Morrison's Pensions

Pension Application for John Backus

            Declaration of John Backus of Freetown in Cortland County and State of New York in order to obtain the benefit of the Act of Congress passed June 7th 1832.
            When I first entered the service I resided in Hancock in the Bay State (Massachusetts) says the militia were called for to go to Tionterogeu (Ticonderoga) to keep the fort till troops could be raised and brought from other places he volunteered, William Douglass was captain of the company to which he was attached but cannot remember the names of the other commissioned officers of the company the orderly sergeants name was Bacon and he was afterwards killed at the battle of Bennington. (1)
            Col. Simons of Williams Town commanded the regiment was an old man understood he had been taken prisoner in the French War cannot remember the names of the other field officers.
            The regt. marched to Albany and was there at Christmas and new years day and then went from there to Ticonderoga had been there but a short time when he was placed in a Redout a short distance from the main fort as an artillerist together with others of the same regt.  The time of service of those stationed in the Redout having expired he thinks Gen. Wayne (2) commanded as there was such an officer there but thinks he had only a Col. Commission the officers who had the care of the hay and wood went by the name of Maj. Hay. (3)  There were some of Continental soldiers there.
            During the winter there was much work done one in making some thing like a bridge across a marsh or a part of the lake from the fort to the foot of Mount Independence (4) with which he had nothing to do after he was placed in the Redout as above mentioned where he continued till the ice in the lake began to break up then other troops began to come in and his time of service had expired he went home does not remember whether he received a discharge in writing or not but thinks all who went out with him went home the same time says they had to get home as well as they could served this tour three months he can not better designate the period in the war when this service was performed than that it was the winter before Burgoyne surrendered. (5)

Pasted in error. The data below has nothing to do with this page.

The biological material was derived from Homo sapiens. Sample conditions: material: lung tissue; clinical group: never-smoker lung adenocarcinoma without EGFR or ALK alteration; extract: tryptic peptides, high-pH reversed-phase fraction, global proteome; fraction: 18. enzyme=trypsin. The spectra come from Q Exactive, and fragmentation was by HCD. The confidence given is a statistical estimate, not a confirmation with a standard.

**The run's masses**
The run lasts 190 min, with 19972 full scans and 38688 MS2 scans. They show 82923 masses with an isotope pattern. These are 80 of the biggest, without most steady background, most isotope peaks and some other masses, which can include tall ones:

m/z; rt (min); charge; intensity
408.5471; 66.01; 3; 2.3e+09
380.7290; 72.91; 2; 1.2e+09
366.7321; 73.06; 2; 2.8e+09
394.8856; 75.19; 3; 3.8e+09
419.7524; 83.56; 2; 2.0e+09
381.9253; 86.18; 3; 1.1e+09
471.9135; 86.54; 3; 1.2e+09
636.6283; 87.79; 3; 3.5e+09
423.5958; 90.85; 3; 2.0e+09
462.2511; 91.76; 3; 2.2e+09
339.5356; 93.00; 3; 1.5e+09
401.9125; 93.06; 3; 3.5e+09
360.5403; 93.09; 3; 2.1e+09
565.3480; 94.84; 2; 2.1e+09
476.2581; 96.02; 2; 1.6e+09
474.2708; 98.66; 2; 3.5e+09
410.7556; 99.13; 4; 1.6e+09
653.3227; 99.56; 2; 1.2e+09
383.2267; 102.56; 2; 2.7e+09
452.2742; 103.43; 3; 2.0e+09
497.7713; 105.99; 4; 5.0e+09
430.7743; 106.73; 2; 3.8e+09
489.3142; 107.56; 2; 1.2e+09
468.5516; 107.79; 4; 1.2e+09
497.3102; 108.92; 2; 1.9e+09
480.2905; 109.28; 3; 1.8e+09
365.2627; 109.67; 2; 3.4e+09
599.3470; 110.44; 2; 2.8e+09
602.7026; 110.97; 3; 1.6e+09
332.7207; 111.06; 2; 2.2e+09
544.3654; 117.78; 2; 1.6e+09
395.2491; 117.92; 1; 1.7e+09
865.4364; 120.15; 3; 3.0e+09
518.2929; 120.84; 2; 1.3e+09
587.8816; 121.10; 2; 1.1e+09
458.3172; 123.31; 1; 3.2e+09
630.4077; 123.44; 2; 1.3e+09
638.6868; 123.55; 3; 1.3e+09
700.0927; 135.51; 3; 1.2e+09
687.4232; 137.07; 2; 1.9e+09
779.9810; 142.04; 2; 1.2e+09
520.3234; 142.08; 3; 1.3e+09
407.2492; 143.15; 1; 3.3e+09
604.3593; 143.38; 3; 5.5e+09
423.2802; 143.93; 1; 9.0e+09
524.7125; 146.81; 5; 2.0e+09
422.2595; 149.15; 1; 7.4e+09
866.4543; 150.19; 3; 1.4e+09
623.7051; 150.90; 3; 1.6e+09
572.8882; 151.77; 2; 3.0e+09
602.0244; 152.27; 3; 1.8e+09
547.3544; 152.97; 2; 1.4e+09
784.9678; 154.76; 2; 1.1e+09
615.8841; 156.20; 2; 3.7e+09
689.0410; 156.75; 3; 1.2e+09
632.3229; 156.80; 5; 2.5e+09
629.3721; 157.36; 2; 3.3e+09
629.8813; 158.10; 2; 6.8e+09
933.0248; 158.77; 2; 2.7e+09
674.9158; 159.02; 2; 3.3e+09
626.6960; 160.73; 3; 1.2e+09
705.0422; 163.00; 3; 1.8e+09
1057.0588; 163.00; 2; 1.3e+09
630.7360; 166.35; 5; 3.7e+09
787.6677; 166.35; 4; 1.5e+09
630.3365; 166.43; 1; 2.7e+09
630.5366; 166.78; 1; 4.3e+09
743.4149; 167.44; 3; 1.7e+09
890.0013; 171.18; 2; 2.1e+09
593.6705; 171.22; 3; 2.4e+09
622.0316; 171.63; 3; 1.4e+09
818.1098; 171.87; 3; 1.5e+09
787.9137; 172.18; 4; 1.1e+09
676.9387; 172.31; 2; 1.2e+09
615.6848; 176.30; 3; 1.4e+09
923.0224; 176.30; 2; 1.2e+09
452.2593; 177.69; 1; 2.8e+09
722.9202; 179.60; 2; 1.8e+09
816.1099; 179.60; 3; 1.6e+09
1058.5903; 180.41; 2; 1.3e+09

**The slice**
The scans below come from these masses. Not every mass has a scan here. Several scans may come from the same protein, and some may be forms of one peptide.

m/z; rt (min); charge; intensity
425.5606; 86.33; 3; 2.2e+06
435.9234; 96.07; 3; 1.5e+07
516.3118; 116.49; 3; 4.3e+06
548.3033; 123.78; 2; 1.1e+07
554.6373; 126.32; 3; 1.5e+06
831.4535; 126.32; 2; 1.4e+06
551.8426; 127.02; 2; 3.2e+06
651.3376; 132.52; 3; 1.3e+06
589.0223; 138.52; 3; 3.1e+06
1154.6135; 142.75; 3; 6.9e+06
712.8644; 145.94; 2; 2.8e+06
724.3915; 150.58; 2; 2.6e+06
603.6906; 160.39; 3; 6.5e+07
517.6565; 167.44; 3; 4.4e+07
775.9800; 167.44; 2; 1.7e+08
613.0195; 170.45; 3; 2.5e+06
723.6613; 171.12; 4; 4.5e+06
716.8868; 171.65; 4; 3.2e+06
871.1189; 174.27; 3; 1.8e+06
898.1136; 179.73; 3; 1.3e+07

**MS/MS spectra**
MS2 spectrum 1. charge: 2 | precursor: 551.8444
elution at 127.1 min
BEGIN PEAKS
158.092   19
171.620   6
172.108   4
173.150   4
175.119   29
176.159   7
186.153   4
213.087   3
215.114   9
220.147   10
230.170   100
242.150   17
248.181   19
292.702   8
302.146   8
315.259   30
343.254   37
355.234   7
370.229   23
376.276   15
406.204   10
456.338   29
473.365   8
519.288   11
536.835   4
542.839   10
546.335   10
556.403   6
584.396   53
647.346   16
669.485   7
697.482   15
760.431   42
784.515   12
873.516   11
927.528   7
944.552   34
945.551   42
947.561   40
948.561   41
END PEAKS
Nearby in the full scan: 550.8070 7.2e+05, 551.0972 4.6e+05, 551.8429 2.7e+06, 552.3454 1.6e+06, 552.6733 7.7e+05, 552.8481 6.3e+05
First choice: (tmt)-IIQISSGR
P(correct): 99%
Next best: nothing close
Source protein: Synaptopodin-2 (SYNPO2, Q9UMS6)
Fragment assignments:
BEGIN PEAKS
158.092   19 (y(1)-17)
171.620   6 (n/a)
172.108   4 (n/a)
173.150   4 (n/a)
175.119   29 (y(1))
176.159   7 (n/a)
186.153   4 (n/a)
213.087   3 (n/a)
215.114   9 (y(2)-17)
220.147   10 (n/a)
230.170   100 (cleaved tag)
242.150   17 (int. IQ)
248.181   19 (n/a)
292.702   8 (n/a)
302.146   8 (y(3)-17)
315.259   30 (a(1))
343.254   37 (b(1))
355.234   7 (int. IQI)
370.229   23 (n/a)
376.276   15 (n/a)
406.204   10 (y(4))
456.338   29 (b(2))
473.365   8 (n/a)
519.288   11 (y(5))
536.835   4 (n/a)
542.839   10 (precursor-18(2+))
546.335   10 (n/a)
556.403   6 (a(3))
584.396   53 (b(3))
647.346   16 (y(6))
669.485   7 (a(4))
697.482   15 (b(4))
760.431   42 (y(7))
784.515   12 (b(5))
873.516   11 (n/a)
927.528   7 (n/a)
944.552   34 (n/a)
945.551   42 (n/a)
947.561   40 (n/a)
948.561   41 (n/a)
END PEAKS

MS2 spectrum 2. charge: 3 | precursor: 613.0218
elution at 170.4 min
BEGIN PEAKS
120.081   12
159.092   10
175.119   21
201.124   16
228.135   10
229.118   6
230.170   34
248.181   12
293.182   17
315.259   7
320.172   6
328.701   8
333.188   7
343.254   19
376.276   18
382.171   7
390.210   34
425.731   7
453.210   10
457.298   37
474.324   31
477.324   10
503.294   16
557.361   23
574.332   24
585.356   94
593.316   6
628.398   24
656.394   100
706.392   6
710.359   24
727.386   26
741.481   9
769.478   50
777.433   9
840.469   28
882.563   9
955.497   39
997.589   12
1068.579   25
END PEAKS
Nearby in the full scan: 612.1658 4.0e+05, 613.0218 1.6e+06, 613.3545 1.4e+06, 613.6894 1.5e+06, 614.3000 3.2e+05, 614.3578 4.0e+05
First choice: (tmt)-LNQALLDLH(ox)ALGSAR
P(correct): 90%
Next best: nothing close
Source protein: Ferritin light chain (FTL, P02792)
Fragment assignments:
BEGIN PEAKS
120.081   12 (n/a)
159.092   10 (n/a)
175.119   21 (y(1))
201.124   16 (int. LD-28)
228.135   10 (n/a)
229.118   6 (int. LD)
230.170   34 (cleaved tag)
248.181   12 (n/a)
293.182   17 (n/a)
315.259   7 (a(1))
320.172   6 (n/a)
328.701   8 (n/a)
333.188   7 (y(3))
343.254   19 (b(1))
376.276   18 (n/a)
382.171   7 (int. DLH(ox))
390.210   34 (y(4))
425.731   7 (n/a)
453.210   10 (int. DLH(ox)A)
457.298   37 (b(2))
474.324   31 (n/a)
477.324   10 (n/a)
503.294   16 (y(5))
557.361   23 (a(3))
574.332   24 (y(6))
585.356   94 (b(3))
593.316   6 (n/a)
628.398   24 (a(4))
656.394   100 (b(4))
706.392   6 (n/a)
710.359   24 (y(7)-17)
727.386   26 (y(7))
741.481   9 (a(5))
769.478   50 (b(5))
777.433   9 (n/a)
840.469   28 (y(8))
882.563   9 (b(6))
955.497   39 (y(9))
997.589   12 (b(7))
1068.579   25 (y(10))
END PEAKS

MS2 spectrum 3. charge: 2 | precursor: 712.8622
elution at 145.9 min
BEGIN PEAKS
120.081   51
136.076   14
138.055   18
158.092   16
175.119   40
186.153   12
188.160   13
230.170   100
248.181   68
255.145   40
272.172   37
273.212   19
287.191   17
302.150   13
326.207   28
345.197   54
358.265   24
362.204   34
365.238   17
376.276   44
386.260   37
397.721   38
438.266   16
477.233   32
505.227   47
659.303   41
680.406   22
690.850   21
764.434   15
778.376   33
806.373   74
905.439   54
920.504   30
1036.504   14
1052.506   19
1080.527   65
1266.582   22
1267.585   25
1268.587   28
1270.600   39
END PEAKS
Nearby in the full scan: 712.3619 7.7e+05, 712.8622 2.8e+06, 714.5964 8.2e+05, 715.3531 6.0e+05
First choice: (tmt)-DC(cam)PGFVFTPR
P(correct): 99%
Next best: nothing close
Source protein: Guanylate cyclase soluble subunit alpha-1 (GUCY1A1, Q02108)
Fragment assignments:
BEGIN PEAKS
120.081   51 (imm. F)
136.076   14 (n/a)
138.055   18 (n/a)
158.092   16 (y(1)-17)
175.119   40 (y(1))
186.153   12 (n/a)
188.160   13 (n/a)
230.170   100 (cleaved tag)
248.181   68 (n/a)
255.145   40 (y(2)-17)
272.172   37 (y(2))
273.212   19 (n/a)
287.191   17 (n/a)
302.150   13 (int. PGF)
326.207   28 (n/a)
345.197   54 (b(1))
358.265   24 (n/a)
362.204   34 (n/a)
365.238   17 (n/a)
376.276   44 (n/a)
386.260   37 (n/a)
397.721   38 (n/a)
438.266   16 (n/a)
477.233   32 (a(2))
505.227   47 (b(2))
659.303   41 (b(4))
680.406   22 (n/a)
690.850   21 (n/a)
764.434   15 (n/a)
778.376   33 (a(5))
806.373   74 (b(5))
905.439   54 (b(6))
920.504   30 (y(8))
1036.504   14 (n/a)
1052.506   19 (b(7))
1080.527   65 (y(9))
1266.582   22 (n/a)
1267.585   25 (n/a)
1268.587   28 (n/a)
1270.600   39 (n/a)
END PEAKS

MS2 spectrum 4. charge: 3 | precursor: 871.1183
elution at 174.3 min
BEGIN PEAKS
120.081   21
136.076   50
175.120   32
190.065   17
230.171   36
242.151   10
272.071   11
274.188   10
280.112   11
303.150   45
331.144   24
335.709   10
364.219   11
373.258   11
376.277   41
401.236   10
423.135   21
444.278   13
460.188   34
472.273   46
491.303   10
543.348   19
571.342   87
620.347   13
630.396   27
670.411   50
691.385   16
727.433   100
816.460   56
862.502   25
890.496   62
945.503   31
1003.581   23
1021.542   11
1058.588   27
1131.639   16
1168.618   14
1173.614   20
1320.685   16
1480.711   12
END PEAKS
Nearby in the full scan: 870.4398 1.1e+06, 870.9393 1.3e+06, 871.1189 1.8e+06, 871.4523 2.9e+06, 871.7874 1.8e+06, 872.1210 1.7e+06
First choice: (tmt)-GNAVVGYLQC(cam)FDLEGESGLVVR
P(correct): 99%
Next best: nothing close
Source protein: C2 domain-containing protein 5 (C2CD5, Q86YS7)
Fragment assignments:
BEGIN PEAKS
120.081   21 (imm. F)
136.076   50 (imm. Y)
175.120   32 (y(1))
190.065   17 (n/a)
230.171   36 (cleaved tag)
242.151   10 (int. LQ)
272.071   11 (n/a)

His next tour was when Burgoyne was at Saratoga the alarm came to Hancock and he with others of his neighbours turned out armed and equipped and furnished with ammunition at their own expense and rode their own horses to Pawlet in Vermont without being organized or commanded by any one the commanding officer at Pawlet selected twenty men with their horses of whom this applicant was one to carry flour in bags from that place to what is now called White Hall in this business he continued twenty days and carried their arms and ammunition with them all the time the flour he carried  for the army and as a soldier was not hired by any one and says he never received a cent of pay for it.